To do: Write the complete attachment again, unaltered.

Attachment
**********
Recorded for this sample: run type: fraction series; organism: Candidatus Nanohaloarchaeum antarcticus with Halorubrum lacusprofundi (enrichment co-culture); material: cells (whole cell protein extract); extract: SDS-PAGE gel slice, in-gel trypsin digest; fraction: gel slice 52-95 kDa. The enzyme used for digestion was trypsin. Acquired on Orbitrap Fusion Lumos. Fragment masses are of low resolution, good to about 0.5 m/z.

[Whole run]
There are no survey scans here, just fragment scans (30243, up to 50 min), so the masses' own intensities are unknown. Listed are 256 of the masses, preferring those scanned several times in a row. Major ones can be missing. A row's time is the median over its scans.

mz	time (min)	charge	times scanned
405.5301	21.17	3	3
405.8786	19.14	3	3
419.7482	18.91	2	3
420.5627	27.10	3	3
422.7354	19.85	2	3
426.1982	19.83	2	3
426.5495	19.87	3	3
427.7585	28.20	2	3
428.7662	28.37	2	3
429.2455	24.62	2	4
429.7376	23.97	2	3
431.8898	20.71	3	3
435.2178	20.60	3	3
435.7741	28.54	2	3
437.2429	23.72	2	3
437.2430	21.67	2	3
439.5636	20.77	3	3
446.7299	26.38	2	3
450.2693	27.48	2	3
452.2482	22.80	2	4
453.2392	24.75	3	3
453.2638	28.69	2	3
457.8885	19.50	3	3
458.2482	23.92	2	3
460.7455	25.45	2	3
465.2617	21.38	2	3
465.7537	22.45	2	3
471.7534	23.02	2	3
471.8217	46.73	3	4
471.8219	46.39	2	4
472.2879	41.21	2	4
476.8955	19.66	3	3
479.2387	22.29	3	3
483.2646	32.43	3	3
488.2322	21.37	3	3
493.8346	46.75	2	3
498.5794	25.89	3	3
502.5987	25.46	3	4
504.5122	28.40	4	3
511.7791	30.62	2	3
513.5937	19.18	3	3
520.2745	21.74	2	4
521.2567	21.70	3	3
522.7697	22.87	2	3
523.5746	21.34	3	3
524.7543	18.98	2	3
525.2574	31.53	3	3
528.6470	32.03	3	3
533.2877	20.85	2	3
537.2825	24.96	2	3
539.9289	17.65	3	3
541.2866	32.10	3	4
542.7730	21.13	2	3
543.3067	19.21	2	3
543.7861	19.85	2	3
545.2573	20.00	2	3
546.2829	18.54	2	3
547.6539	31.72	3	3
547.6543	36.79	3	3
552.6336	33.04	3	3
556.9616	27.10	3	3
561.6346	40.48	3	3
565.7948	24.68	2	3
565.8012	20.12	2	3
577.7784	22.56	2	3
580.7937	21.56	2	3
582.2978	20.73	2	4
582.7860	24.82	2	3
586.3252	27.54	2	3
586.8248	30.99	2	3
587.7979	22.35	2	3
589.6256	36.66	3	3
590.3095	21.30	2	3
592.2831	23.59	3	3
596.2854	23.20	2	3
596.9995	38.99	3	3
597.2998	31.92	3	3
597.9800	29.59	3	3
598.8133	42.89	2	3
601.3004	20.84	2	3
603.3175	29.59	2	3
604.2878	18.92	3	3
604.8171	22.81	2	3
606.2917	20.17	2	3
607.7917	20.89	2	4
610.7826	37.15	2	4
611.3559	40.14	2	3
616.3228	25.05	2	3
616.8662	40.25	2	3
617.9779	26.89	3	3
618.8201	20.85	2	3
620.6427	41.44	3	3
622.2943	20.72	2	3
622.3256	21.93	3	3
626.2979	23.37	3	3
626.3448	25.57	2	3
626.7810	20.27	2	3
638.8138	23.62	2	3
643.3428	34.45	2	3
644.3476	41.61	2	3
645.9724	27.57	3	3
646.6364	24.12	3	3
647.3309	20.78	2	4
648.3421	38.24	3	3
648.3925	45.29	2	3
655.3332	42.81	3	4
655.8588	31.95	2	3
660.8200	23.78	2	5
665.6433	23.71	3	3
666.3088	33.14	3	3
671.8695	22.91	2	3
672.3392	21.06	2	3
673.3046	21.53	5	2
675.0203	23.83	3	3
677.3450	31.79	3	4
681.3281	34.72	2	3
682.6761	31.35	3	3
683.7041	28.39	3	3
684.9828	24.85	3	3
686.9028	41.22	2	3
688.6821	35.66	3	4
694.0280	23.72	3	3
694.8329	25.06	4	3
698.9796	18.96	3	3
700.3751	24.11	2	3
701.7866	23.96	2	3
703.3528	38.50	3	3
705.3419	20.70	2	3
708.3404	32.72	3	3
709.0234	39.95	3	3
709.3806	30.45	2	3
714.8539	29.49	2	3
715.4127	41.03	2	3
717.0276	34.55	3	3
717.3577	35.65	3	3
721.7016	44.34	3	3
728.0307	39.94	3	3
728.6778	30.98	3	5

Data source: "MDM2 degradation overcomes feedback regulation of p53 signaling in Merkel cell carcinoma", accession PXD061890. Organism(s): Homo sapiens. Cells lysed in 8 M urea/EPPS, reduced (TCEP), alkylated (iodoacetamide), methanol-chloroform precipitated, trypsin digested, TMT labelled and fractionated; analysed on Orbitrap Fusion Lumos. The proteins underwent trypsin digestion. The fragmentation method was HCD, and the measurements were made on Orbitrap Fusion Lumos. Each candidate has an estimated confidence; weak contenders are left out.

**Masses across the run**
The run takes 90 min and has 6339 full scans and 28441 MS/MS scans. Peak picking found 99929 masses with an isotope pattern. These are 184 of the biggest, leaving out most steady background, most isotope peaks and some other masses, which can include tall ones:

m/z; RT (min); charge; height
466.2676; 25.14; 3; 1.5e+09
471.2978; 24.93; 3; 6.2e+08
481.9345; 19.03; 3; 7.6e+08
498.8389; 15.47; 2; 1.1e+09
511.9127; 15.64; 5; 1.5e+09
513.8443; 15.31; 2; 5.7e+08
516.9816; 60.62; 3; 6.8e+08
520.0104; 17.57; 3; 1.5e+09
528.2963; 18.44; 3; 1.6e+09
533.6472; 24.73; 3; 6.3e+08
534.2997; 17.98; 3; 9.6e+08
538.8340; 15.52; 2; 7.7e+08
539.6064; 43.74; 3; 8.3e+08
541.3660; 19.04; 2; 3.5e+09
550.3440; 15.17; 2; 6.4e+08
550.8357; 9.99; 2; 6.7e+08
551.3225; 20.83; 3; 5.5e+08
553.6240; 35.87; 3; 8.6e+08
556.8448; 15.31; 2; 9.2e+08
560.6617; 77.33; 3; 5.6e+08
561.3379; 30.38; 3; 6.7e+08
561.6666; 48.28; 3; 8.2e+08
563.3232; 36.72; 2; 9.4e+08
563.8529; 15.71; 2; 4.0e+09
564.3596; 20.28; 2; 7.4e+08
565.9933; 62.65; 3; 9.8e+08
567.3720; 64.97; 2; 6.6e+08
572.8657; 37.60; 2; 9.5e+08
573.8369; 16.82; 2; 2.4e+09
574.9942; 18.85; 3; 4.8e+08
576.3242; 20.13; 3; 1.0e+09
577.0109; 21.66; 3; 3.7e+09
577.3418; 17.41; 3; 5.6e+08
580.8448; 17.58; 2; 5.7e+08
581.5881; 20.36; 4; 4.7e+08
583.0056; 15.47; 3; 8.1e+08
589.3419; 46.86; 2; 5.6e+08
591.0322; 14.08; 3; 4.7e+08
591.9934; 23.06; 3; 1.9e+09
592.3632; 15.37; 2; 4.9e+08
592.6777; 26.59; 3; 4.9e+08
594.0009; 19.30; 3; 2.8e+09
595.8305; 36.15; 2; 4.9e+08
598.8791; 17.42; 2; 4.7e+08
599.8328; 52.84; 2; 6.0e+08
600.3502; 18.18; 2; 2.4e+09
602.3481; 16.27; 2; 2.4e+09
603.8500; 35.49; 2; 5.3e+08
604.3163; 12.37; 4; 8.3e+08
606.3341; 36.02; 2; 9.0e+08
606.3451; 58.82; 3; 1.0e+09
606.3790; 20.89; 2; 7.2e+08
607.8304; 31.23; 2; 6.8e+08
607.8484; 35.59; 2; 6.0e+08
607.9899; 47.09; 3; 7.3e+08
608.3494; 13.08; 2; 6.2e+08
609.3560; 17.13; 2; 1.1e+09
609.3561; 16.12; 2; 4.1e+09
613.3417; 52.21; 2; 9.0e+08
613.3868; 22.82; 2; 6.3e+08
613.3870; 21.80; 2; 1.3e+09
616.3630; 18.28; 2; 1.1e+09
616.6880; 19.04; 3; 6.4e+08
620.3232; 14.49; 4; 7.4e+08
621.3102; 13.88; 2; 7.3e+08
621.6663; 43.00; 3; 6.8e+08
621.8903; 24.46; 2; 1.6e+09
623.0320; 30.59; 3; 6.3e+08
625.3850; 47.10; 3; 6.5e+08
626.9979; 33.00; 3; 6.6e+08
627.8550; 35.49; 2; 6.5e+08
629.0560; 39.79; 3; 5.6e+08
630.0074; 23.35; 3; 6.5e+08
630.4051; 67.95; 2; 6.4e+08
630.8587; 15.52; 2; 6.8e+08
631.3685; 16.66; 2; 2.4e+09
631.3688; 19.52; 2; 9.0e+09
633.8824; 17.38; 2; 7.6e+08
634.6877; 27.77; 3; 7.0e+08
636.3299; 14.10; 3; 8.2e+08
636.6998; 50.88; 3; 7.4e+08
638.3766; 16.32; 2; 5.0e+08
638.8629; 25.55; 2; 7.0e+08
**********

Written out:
Recorded for this sample: run type: fraction series; organism: Candidatus Nanohaloarchaeum antarcticus with Halorubrum lacusprofundi (enrichment co-culture); material: cells (whole cell protein extract); extract: SDS-PAGE gel slice, in-gel trypsin digest; fraction: gel slice 52-95 kDa. The enzyme used for digestion was trypsin. Acquired on Orbitrap Fusion Lumos. Fragment masses are of low resolution, good to about 0.5 m/z.

[Whole run]
There are no survey scans here, just fragment scans (30243, up to 50 min), so the masses' own intensities are unknown. Listed are 256 of the masses, preferring those scanned several times in a row. Major ones can be missing. A row's time is the median over its scans.

mz	time (min)	charge	times scanned
405.5301	21.17	3	3
405.8786	19.14	3	3
419.7482	18.91	2	3
420.5627	27.10	3	3
422.7354	19.85	2	3
426.1982	19.83	2	3
426.5495	19.87	3	3
427.7585	28.20	2	3
428.7662	28.37	2	3
429.2455	24.62	2	4
429.7376	23.97	2	3
431.8898	20.71	3	3
435.2178	20.60	3	3
435.7741	28.54	2	3
437.2429	23.72	2	3
437.2430	21.67	2	3
439.5636	20.77	3	3
446.7299	26.38	2	3
450.2693	27.48	2	3
452.2482	22.80	2	4
453.2392	24.75	3	3
453.2638	28.69	2	3
457.8885	19.50	3	3
458.2482	23.92	2	3
460.7455	25.45	2	3
465.2617	21.38	2	3
465.7537	22.45	2	3
471.7534	23.02	2	3
471.8217	46.73	3	4
471.8219	46.39	2	4
472.2879	41.21	2	4
476.8955	19.66	3	3
479.2387	22.29	3	3
483.2646	32.43	3	3
488.2322	21.37	3	3
493.8346	46.75	2	3
498.5794	25.89	3	3
502.5987	25.46	3	4
504.5122	28.40	4	3
511.7791	30.62	2	3
513.5937	19.18	3	3
520.2745	21.74	2	4
521.2567	21.70	3	3
522.7697	22.87	2	3
523.5746	21.34	3	3
524.7543	18.98	2	3
525.2574	31.53	3	3
528.6470	32.03	3	3
533.2877	20.85	2	3
537.2825	24.96	2	3
539.9289	17.65	3	3
541.2866	32.10	3	4
542.7730	21.13	2	3
543.3067	19.21	2	3
543.7861	19.85	2	3
545.2573	20.00	2	3
546.2829	18.54	2	3
547.6539	31.72	3	3
547.6543	36.79	3	3
552.6336	33.04	3	3
556.9616	27.10	3	3
561.6346	40.48	3	3
565.7948	24.68	2	3
565.8012	20.12	2	3
577.7784	22.56	2	3
580.7937	21.56	2	3
582.2978	20.73	2	4
582.7860	24.82	2	3
586.3252	27.54	2	3
586.8248	30.99	2	3
587.7979	22.35	2	3
589.6256	36.66	3	3
590.3095	21.30	2	3
592.2831	23.59	3	3
596.2854	23.20	2	3
596.9995	38.99	3	3
597.2998	31.92	3	3
597.9800	29.59	3	3
598.8133	42.89	2	3
601.3004	20.84	2	3
603.3175	29.59	2	3
604.2878	18.92	3	3
604.8171	22.81	2	3
606.2917	20.17	2	3
607.7917	20.89	2	4
610.7826	37.15	2	4
611.3559	40.14	2	3
616.3228	25.05	2	3
616.8662	40.25	2	3
617.9779	26.89	3	3
618.8201	20.85	2	3
620.6427	41.44	3	3
622.2943	20.72	2	3
622.3256	21.93	3	3
626.2979	23.37	3	3
626.3448	25.57	2	3
626.7810	20.27	2	3
638.8138	23.62	2	3
643.3428	34.45	2	3
644.3476	41.61	2	3
645.9724	27.57	3	3
646.6364	24.12	3	3
647.3309	20.78	2	4
648.3421	38.24	3	3
648.3925	45.29	2	3
655.3332	42.81	3	4
655.8588	31.95	2	3
660.8200	23.78	2	5
665.6433	23.71	3	3
666.3088	33.14	3	3
671.8695	22.91	2	3
672.3392	21.06	2	3
673.3046	21.53	5	2
675.0203	23.83	3	3
677.3450	31.79	3	4
681.3281	34.72	2	3
682.6761	31.35	3	3
683.7041	28.39	3	3
684.9828	24.85	3	3
686.9028	41.22	2	3
688.6821	35.66	3	4
694.0280	23.72	3	3
694.8329	25.06	4	3
698.9796	18.96	3	3
700.3751	24.11	2	3
701.7866	23.96	2	3
703.3528	38.50	3	3
705.3419	20.70	2	3
708.3404	32.72	3	3
709.0234	39.95	3	3
709.3806	30.45	2	3
714.8539	29.49	2	3
715.4127	41.03	2	3
717.0276	34.55	3	3
717.3577	35.65	3	3
721.7016	44.34	3	3
728.0307	39.94	3	3
728.6778	30.98	3	5

Data source: "MDM2 degradation overcomes feedback regulation of p53 signaling in Merkel cell carcinoma", accession PXD061890. Organism(s): Homo sapiens. Cells lysed in 8 M urea/EPPS, reduced (TCEP), alkylated (iodoacetamide), methanol-chloroform precipitated, trypsin digested, TMT labelled and fractionated; analysed on Orbitrap Fusion Lumos. The proteins underwent trypsin digestion. The fragmentation method was HCD, and the measurements were made on Orbitrap Fusion Lumos. Each candidate has an estimated confidence; weak contenders are left out.

**Masses across the run**
The run takes 90 min and has 6339 full scans and 28441 MS/MS scans. Peak picking found 99929 masses with an isotope pattern. These are 184 of the biggest, leaving out most steady background, most isotope peaks and some other masses, which can include tall ones:

m/z; RT (min); charge; height
466.2676; 25.14; 3; 1.5e+09
471.2978; 24.93; 3; 6.2e+08
481.9345; 19.03; 3; 7.6e+08
498.8389; 15.47; 2; 1.1e+09
511.9127; 15.64; 5; 1.5e+09
513.8443; 15.31; 2; 5.7e+08
516.9816; 60.62; 3; 6.8e+08
520.0104; 17.57; 3; 1.5e+09
528.2963; 18.44; 3; 1.6e+09
533.6472; 24.73; 3; 6.3e+08
534.2997; 17.98; 3; 9.6e+08
538.8340; 15.52; 2; 7.7e+08
539.6064; 43.74; 3; 8.3e+08
541.3660; 19.04; 2; 3.5e+09
550.3440; 15.17; 2; 6.4e+08
550.8357; 9.99; 2; 6.7e+08
551.3225; 20.83; 3; 5.5e+08
553.6240; 35.87; 3; 8.6e+08
556.8448; 15.31; 2; 9.2e+08
560.6617; 77.33; 3; 5.6e+08
561.3379; 30.38; 3; 6.7e+08
561.6666; 48.28; 3; 8.2e+08
563.3232; 36.72; 2; 9.4e+08
563.8529; 15.71; 2; 4.0e+09
564.3596; 20.28; 2; 7.4e+08
565.9933; 62.65; 3; 9.8e+08
567.3720; 64.97; 2; 6.6e+08
572.8657; 37.60; 2; 9.5e+08
573.8369; 16.82; 2; 2.4e+09
574.9942; 18.85; 3; 4.8e+08
576.3242; 20.13; 3; 1.0e+09
577.0109; 21.66; 3; 3.7e+09
577.3418; 17.41; 3; 5.6e+08
580.8448; 17.58; 2; 5.7e+08
581.5881; 20.36; 4; 4.7e+08
583.0056; 15.47; 3; 8.1e+08
589.3419; 46.86; 2; 5.6e+08
591.0322; 14.08; 3; 4.7e+08
591.9934; 23.06; 3; 1.9e+09
592.3632; 15.37; 2; 4.9e+08
592.6777; 26.59; 3; 4.9e+08
594.0009; 19.30; 3; 2.8e+09
595.8305; 36.15; 2; 4.9e+08
598.8791; 17.42; 2; 4.7e+08
599.8328; 52.84; 2; 6.0e+08
600.3502; 18.18; 2; 2.4e+09
602.3481; 16.27; 2; 2.4e+09
603.8500; 35.49; 2; 5.3e+08
604.3163; 12.37; 4; 8.3e+08
606.3341; 36.02; 2; 9.0e+08
606.3451; 58.82; 3; 1.0e+09
606.3790; 20.89; 2; 7.2e+08
607.8304; 31.23; 2; 6.8e+08
607.8484; 35.59; 2; 6.0e+08
607.9899; 47.09; 3; 7.3e+08
608.3494; 13.08; 2; 6.2e+08
609.3560; 17.13; 2; 1.1e+09
609.3561; 16.12; 2; 4.1e+09
613.3417; 52.21; 2; 9.0e+08
613.3868; 22.82; 2; 6.3e+08
613.3870; 21.80; 2; 1.3e+09
616.3630; 18.28; 2; 1.1e+09
616.6880; 19.04; 3; 6.4e+08
620.3232; 14.49; 4; 7.4e+08
621.3102; 13.88; 2; 7.3e+08
621.6663; 43.00; 3; 6.8e+08
621.8903; 24.46; 2; 1.6e+09
623.0320; 30.59; 3; 6.3e+08
625.3850; 47.10; 3; 6.5e+08
626.9979; 33.00; 3; 6.6e+08
627.8550; 35.49; 2; 6.5e+08
629.0560; 39.79; 3; 5.6e+08
630.0074; 23.35; 3; 6.5e+08
630.4051; 67.95; 2; 6.4e+08
630.8587; 15.52; 2; 6.8e+08
631.3685; 16.66; 2; 2.4e+09
631.3688; 19.52; 2; 9.0e+09
633.8824; 17.38; 2; 7.6e+08
634.6877; 27.77; 3; 7.0e+08
636.3299; 14.10; 3; 8.2e+08
636.6998; 50.88; 3; 7.4e+08
638.3766; 16.32; 2; 5.0e+08
638.8629; 25.55; 2; 7.0e+08